It's a film that certainly has "film noir" elements.The lighting,the setting,the low life characters,the jazzy soundtrack all point to what we now call film noir yet I'm not convinced.Perhaps the story is a bit too light or the concentration on the (GREAT) songs prevents it from being genuine Noir.


norrie

Re: Is KING CREOLE genuine 'Film Noir' ?

Sun Jul 14, 2013 4:09 am

Not.

Re: Is KING CREOLE genuine 'Film Noir' ?

Sun Jul 14, 2013 5:14 am

poormadpeter wrote:

So, where does that leave King Creole? Well film noir is not necessarily about theme, but much more about look - most notably one that encompasses a world of low lighting, shadows, skewed camera angles etc. In other words, a filmic look ultimately inspired by German expressionism of the 1920s, but actually often used in the first instance to cover up budget restraints. Michael Curtiz, the director of KC, was, of course, Hungarian, but worked in both Germany and Austria during the 1920s, and so we could suggest that he was influenced by such things in the same way as Fritz Lang and others were - and made an undisputed classic of film noir, Mildred Pierce (1945).



I agree. There is a "prototype" scene in which the injured Danny was in a car driven by Ronnie. Ronnie's face is hightlighted to show her anxiouness and Danny sleeping with shadow on his face. and then the dream sequence which was seen in Stranger On The Third Floor was also seen here, although it was quite brief.

There were other scenes too, like Nellie and Elvis talking with the river behind them, those dimlit alley scenes with Shark and the gang are also film noirish.

I would say it is a film noir mixed with musical genre.

One thing we can agree, King Creole has a darker theme not seen in any other Elvis films.

Re: Is KING CREOLE genuine 'Film Noir' ?

Sun Jul 14, 2013 9:07 am

Very noir-ish. The only misstep, to my mind, and I always felt this way, is the happy ending. It's perfectly okay to condense a book, or take a shard from a book, or whatever you need to make a film that's not but a couple hours long. But some things must be retained, and chief among them is this: "is this a tragedy?" It was. So, it should have ended tragically. Okay, they killed the already-"ruined" woman. But Danny makes up with his pop, gets the girl, goes back to work for the honest club, and the club-owner marries his sister. Oops. Danny should have died. It's a weird thing to say, but he dies in the book, and his death is kind of foundational.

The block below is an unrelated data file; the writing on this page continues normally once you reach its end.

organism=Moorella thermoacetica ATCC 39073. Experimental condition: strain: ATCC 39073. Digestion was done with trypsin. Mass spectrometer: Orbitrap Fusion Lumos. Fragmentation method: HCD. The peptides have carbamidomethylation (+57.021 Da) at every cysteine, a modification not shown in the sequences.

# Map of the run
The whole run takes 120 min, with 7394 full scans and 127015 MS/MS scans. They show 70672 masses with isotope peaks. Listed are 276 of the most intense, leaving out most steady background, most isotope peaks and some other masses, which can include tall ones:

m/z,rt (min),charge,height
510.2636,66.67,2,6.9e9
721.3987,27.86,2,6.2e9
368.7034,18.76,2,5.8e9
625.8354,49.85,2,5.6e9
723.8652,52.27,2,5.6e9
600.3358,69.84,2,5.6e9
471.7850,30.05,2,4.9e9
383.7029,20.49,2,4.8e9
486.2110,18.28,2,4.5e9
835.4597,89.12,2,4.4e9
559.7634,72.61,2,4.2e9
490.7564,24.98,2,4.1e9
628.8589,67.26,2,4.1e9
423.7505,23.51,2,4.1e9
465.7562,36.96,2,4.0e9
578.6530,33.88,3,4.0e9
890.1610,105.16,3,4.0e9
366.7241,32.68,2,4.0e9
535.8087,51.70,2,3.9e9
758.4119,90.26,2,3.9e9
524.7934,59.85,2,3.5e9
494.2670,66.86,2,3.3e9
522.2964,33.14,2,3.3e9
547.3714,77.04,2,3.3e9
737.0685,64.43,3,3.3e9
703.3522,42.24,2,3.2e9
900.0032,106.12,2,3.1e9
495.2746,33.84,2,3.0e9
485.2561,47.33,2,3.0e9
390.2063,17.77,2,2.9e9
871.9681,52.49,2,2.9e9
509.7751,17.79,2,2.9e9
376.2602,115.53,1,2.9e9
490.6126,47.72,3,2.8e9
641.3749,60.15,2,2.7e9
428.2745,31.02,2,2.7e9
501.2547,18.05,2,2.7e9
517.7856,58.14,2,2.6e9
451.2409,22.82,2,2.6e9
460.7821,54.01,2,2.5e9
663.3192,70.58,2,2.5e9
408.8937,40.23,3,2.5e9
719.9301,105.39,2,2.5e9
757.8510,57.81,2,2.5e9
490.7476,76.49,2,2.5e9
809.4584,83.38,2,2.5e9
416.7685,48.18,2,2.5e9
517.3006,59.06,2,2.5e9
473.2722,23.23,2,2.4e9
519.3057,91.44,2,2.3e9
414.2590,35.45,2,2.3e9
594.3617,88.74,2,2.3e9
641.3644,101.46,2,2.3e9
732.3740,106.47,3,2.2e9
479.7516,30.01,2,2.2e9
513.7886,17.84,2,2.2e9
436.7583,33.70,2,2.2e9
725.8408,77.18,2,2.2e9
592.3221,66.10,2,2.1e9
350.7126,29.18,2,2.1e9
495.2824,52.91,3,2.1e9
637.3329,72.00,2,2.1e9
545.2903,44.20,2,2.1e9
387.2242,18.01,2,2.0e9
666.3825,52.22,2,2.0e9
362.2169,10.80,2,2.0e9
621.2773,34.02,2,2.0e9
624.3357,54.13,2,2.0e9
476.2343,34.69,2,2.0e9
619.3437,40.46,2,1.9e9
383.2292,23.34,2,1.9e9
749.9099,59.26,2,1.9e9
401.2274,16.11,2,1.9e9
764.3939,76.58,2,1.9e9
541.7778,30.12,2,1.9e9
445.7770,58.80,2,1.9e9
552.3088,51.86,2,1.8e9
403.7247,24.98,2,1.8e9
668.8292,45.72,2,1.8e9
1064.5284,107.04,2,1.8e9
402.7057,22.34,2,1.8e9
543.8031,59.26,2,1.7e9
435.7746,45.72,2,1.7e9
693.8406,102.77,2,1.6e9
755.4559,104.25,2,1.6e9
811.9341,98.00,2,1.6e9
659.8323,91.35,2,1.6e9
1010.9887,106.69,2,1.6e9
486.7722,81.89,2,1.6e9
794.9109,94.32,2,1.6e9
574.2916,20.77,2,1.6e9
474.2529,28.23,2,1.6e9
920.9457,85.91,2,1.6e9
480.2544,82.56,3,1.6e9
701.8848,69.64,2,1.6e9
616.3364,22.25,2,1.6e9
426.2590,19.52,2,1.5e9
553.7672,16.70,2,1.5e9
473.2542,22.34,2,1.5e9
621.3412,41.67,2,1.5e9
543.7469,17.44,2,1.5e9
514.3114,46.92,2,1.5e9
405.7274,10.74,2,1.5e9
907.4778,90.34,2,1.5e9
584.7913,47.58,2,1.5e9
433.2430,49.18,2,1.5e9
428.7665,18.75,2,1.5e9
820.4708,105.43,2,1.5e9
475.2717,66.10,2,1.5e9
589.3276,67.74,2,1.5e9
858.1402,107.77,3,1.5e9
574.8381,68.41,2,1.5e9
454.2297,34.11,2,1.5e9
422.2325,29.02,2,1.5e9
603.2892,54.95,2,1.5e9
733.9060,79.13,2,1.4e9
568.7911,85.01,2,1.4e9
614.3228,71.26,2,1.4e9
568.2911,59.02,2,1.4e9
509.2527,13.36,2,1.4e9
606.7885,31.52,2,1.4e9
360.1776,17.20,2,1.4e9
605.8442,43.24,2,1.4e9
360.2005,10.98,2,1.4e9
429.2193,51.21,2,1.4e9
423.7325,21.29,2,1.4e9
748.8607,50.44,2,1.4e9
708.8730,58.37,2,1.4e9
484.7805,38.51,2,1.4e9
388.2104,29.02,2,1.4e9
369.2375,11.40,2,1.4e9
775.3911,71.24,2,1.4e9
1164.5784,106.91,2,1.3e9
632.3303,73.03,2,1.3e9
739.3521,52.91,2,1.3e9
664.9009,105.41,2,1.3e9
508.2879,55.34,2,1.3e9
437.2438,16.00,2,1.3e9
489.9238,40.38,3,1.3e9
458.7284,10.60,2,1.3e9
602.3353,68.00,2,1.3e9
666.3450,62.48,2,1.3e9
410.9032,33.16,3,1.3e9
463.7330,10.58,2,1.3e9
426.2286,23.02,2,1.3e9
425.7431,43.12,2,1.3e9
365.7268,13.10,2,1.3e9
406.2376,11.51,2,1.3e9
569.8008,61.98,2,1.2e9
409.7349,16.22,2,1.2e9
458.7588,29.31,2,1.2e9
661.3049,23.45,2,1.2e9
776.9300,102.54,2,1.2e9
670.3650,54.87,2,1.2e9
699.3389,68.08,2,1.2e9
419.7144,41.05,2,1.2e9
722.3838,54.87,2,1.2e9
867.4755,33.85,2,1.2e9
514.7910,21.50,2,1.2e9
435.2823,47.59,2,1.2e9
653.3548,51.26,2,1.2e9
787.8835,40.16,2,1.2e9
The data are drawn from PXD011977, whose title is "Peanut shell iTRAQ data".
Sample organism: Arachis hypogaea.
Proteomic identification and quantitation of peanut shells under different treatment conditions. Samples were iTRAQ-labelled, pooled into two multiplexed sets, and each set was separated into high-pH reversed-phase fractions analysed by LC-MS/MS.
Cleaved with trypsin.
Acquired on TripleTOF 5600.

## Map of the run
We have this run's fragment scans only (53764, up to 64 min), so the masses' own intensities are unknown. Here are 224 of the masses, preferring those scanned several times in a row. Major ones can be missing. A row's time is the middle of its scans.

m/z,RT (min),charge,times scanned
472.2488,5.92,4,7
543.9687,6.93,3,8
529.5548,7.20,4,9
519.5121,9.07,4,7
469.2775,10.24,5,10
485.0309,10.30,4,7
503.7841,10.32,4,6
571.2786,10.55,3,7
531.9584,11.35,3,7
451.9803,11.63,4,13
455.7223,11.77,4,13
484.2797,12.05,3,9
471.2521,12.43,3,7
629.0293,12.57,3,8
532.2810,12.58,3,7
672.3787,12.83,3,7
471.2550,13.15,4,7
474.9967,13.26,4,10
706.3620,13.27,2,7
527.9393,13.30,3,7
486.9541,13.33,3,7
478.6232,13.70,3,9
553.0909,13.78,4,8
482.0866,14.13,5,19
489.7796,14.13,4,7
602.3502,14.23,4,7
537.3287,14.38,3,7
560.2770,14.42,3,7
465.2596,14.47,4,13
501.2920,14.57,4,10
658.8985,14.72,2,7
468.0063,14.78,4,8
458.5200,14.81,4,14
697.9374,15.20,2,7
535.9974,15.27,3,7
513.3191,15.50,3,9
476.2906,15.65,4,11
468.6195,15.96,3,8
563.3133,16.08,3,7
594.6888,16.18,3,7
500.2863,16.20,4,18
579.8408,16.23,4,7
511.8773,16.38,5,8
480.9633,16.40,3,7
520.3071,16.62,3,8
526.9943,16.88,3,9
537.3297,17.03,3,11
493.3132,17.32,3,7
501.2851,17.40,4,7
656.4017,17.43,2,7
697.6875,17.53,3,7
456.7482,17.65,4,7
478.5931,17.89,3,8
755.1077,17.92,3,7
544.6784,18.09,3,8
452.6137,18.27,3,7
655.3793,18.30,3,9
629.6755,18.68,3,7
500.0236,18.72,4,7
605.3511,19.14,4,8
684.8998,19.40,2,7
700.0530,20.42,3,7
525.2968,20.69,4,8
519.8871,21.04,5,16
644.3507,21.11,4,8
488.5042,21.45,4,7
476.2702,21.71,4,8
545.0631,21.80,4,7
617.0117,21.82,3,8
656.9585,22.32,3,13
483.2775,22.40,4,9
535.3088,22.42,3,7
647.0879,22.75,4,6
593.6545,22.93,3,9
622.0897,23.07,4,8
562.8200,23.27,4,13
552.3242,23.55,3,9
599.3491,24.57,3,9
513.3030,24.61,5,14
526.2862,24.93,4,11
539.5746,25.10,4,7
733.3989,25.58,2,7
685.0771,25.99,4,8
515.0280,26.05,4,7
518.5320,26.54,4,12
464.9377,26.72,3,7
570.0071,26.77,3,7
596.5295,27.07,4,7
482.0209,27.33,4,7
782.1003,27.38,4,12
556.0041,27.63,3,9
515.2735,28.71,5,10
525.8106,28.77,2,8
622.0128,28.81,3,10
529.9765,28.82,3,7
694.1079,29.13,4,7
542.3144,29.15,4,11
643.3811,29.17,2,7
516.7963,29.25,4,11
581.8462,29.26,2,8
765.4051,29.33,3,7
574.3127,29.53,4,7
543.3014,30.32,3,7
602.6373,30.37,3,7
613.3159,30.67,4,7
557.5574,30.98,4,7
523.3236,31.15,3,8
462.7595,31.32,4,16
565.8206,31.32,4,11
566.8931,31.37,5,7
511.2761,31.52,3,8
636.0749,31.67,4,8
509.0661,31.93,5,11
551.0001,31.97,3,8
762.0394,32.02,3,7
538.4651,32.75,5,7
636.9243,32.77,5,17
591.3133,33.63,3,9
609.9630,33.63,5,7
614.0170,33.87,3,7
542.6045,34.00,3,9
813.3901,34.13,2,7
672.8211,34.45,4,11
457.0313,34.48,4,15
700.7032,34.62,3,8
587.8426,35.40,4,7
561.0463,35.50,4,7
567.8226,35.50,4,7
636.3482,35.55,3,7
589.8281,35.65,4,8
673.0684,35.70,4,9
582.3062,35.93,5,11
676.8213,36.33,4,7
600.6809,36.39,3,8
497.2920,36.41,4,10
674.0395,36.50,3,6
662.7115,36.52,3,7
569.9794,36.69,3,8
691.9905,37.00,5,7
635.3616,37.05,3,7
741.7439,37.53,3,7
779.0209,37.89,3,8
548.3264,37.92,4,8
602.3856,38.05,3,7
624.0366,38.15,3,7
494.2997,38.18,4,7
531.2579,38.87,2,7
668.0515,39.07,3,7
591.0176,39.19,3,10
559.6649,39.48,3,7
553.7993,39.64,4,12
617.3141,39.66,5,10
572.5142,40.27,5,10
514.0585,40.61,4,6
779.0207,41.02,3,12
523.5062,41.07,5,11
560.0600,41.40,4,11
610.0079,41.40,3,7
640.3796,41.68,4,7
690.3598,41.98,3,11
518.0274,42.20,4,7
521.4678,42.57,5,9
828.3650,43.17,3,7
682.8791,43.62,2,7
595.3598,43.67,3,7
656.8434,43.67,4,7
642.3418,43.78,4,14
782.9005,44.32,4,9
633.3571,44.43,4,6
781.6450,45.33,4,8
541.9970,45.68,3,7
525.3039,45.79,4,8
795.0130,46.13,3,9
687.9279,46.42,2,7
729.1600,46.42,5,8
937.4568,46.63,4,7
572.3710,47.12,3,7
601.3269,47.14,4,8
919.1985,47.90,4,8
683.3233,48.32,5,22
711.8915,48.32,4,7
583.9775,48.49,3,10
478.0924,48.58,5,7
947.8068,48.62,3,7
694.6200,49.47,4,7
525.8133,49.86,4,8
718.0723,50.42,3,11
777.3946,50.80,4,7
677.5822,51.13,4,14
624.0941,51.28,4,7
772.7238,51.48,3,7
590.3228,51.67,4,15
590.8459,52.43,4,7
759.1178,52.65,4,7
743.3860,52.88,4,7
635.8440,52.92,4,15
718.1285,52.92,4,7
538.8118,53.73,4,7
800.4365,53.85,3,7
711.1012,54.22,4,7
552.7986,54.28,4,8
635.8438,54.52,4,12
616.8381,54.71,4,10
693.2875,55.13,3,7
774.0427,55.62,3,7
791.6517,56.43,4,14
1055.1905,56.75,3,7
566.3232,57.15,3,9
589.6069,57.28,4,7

But, then, I don't really believe in happy endings. So I don't like them.

rjm
Last edited by rjm on Sun Jul 14, 2013 11:41 am, edited 1 time in total.

Re: Is KING CREOLE genuine 'Film Noir' ?

Sun Jul 14, 2013 10:08 am

"King Creole" has some of the visual aspects of a film noir, but it's not part of the genre.

Film noir
http://en.wikipedia.org/wiki/Film_noir

List of film noir titles
http://en.wikipedia.org/wiki/List_of_film_noir_titles

Re: Is KING CREOLE genuine 'Film Noir' ?

Sun Jul 14, 2013 11:30 am

Great question and many great answers!

Re: Is KING CREOLE genuine 'Film Noir' ?

Sun Jul 14, 2013 11:33 am

dannyboy1 wrote:Great question and many great answers!


Thanks!

Re: Is KING CREOLE genuine 'Film Noir' ?

Sun Jul 14, 2013 11:40 am

drjohncarpenter wrote:"King Creole" has some of the visual aspects of a film noir, but it's not part of the genre.

Film noir
http://en.wikipedia.org/wiki/Film_noir

List of film noir titles
http://en.wikipedia.org/wiki/List_of_film_noir_titles


Thanks for that. Some critics insist that some noir classics HAVE had happy endings.

Although I think it defeats the purpose of a "dark, strange" (way oversimplified) film for it to all be tied up in a ribbon and a bow at the end.

rjm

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Re: Is KING CREOLE genuine 'Film Noir' ?

Sun Jul 14, 2013 1:17 pm

rjm wrote: Some critics insist that some noir classics HAVE had happy endings.



Indeed. But they are very rare. Alfred Hitchcock's Notorious is one example. Another one with an upbeat ending is Fritz Lang's Woman in the Window!! And in the latter Edward G. Robinson played a meek, henpecked man.

Re: Is KING CREOLE genuine 'Film Noir' ?

Sun Jul 14, 2013 1:41 pm

Thanks, all, especially PMP - that's a great insight !

[I love films of the 1940s and early 1950s, especially the ones with a private-eye narrator. "Double Indemnity" is a big favourite of mine, though this time the narration is in the form of an office memo dictated onto a cylinder recorder by Fred MacMurray, an insurance salesman. It's a terrific film.]